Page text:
Medicine Nobel for US trio

Medicine Nobel for US trio

They cracked a problem of cell biology with relevance to cancer & ageing

Medicine Nobel for US trio

Three Americans were awarded the Nobel prize for medicine on Monday for the discovery of a built-in protection device in chromosomes, a finding that sheds light on ageing and may help in the fight against cancer.

Australian-born Elizabeth Blackburn, British-born Jack Szostak and Carol Greider won the prize of 10 million Swedish crowns ($1.42 million), Sweden’s Karolinska Institute said.
The institute said the three had “solved a major problem in biology”, namely how chromosomes were copied completely during cell division and protected against degradation.

“The discoveries... have added a new dimension to our understanding of the cell, shed light on disease mechanisms, and stimulated the development of potential new therapies,” it said.

At the ends of chromosomes are small caps called telomeres, which prevent the cells from degrading. Blackburn and Greider identified telomerase, an enzyme that forms these caps. Meanwhile, research by Szostak and Blackburn cast light on how the shortening of the caps was linked to ageing.

Work on the enzyme is a hot area of drug research, particularly in cancer, since it is thought to play a role in allowing tumour cells to reproduce out of control. “This has broad medical implications for cancer, certain inherited diseases and for ageing,” said Rune Toftgard, a professor at Karolinska Institute. A delighted Greider, who held off from making a statement until she got her children ready for school, said the recognition highlighted the value of discoveries driven by pure curiosity.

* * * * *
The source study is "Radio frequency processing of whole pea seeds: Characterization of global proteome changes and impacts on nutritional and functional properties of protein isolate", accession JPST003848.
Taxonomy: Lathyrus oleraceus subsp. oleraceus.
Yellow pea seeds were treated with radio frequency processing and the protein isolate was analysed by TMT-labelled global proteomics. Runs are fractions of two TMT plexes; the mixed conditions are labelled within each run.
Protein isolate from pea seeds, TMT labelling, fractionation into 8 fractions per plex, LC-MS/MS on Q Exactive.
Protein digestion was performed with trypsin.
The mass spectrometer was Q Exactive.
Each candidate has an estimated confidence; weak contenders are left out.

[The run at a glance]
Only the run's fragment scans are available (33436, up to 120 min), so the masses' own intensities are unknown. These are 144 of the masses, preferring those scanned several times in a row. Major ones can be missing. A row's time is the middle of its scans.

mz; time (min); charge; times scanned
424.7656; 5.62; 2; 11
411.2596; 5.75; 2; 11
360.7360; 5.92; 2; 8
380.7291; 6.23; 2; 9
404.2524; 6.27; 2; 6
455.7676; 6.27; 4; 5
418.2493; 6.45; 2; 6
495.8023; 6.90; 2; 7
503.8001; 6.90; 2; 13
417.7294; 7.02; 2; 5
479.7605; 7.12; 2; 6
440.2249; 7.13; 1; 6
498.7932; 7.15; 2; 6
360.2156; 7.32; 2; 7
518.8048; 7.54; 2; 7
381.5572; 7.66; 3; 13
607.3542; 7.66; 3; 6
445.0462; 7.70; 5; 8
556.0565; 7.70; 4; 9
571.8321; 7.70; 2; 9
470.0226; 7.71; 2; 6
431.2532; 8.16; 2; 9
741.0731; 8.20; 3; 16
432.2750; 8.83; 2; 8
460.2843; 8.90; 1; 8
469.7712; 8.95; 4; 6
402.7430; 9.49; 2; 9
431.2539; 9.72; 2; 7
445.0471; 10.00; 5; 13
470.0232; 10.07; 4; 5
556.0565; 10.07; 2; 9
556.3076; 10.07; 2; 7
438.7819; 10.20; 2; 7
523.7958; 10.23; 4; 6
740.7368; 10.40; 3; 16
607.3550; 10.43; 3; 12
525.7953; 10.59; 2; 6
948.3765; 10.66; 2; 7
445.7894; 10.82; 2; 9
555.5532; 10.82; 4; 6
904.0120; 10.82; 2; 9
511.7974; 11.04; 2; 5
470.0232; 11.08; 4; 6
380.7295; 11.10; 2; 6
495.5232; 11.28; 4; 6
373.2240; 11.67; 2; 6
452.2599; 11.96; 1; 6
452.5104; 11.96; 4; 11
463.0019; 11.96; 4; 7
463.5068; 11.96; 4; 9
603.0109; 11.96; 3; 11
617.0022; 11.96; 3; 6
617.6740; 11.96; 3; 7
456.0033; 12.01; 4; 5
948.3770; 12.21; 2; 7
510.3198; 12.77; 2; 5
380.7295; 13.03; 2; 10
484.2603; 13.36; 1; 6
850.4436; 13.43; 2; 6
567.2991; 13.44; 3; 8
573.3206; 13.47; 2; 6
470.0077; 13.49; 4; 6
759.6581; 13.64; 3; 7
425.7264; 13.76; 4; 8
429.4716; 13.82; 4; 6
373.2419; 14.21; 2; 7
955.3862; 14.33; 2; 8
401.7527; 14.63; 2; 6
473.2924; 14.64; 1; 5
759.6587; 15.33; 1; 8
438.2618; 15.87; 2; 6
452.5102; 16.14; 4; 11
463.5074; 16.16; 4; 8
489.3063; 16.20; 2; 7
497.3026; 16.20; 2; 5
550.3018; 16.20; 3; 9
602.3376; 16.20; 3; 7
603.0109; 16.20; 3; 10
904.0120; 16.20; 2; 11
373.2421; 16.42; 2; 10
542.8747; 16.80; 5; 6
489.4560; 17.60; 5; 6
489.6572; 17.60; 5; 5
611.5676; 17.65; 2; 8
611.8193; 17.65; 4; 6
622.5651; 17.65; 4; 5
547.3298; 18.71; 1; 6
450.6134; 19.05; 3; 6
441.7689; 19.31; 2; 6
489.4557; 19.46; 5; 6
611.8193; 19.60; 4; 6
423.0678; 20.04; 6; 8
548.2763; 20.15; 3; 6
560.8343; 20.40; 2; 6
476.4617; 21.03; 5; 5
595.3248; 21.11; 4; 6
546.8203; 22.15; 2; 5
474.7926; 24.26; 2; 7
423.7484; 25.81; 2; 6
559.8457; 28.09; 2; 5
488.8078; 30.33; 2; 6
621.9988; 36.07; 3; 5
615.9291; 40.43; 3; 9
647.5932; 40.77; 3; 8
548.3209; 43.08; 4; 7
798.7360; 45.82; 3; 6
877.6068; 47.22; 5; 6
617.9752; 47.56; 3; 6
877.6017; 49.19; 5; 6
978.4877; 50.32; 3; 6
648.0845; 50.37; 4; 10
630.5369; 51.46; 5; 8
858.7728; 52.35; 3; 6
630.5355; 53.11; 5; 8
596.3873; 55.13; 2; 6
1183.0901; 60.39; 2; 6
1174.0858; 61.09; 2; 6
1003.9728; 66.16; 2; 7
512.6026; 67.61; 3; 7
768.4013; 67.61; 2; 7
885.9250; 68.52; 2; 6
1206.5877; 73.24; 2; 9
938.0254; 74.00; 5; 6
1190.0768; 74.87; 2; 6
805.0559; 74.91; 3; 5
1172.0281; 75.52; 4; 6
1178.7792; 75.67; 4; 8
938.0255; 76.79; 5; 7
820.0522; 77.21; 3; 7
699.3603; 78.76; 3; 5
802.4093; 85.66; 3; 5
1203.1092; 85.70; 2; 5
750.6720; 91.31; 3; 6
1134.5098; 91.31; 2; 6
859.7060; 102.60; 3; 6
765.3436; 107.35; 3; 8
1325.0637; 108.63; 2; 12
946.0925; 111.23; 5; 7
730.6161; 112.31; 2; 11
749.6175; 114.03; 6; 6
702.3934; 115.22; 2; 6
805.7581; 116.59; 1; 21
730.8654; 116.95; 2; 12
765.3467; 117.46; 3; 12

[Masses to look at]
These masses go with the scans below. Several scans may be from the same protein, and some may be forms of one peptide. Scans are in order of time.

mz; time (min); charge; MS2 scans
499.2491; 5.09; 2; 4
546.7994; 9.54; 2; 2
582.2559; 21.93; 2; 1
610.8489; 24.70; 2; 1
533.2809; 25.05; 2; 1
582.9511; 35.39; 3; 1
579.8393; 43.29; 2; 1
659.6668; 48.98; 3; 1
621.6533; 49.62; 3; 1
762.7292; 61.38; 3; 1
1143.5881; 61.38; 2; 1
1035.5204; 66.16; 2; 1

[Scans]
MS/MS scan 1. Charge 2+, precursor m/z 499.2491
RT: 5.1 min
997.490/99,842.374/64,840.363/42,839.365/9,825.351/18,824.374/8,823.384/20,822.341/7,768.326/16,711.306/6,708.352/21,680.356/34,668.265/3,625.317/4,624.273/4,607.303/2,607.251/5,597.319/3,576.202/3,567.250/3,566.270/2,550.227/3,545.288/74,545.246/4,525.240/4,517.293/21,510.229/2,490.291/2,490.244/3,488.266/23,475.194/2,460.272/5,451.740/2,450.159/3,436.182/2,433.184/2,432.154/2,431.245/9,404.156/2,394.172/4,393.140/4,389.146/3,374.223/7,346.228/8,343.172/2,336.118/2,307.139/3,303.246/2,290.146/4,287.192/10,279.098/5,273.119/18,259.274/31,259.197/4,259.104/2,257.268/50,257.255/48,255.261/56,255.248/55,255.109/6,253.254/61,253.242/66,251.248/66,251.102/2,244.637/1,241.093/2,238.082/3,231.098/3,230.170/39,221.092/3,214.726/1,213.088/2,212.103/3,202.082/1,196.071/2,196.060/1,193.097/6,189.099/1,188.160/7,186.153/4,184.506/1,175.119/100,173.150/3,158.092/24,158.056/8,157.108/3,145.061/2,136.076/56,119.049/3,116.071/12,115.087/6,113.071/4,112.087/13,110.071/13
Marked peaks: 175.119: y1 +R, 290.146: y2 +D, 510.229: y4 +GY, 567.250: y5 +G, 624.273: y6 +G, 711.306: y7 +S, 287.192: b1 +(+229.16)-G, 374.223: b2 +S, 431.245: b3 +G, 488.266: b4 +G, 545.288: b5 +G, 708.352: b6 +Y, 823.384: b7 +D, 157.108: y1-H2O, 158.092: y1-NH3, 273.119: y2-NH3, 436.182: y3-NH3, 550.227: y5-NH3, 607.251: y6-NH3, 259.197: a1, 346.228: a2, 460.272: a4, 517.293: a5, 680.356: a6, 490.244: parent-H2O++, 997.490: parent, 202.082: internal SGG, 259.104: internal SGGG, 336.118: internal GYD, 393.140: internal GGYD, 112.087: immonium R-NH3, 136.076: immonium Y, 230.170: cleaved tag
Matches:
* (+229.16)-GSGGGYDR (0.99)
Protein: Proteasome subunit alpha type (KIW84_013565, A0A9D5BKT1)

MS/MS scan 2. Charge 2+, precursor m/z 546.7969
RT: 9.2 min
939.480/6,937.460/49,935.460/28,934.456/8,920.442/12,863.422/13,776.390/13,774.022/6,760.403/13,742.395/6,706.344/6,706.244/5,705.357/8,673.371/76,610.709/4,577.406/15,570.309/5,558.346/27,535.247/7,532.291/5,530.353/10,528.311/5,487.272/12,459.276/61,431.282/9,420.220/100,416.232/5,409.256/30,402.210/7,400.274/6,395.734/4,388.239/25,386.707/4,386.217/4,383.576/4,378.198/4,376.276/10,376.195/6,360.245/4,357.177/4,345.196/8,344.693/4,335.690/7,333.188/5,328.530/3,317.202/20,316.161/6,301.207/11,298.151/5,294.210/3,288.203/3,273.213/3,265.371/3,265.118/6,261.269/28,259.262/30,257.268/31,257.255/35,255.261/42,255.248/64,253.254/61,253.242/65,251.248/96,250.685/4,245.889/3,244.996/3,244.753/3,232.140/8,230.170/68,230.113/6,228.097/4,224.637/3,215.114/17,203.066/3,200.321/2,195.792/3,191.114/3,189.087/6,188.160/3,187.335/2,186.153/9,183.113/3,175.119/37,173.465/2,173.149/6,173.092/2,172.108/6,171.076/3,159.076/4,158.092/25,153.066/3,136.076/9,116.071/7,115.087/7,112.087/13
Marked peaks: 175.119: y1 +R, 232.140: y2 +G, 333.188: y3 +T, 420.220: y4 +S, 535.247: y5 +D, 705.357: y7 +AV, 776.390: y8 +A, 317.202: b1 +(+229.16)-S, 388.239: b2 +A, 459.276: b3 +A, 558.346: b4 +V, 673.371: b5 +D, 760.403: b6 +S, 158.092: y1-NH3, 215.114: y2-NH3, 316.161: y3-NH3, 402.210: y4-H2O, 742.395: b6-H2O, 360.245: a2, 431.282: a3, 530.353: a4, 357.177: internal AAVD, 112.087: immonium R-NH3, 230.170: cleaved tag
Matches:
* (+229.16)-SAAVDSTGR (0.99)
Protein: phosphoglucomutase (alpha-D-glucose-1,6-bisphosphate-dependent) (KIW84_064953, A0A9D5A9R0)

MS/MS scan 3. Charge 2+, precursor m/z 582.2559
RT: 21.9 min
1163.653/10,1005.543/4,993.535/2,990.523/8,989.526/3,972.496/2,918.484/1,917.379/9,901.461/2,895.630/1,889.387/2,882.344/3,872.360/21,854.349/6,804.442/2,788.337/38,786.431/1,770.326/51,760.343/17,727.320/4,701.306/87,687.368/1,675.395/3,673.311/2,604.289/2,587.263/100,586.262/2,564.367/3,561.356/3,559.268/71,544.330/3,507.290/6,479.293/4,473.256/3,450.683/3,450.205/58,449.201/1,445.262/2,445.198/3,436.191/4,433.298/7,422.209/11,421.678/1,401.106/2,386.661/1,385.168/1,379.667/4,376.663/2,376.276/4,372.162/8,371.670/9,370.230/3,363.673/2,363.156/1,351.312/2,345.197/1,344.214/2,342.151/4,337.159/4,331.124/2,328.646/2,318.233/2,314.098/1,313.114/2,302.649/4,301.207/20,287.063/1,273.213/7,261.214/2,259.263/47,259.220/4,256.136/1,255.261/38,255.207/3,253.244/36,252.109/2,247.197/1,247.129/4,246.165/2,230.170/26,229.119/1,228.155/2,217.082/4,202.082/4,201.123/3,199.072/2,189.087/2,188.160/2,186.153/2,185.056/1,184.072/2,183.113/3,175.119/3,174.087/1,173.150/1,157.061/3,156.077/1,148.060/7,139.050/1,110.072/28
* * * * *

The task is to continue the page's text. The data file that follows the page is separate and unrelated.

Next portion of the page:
U.S. biologists Elizabeth H. Blackburn from San Francisco, left, and Carol Greider from Baltimore. File photo/ AP

Jack Szostak addresses the media at Massachusetts General Hospital in Boston on Monday. AP

“We had no idea when we started this work that telomerase would be involved in cancer, but were simply curious about how chromosomes stayed intact,” she said.  “What intrigues basic scientists like me is that any time we do a series of experiments, there are going to be three or four new questions that come up when you think you’ve answered one.

“Our approach shows that while you can do research that tries to answer specific questions about a disease, you can also just follow your nose,” she said. Greider is with the Johns Hopkins School of Medicine in Baltimore and Blackburn is with the University of California, San Francisco. Szostak, who was associated with Harvard Medical School earlier, is currently at the Massachusetts General Hospital in Boston.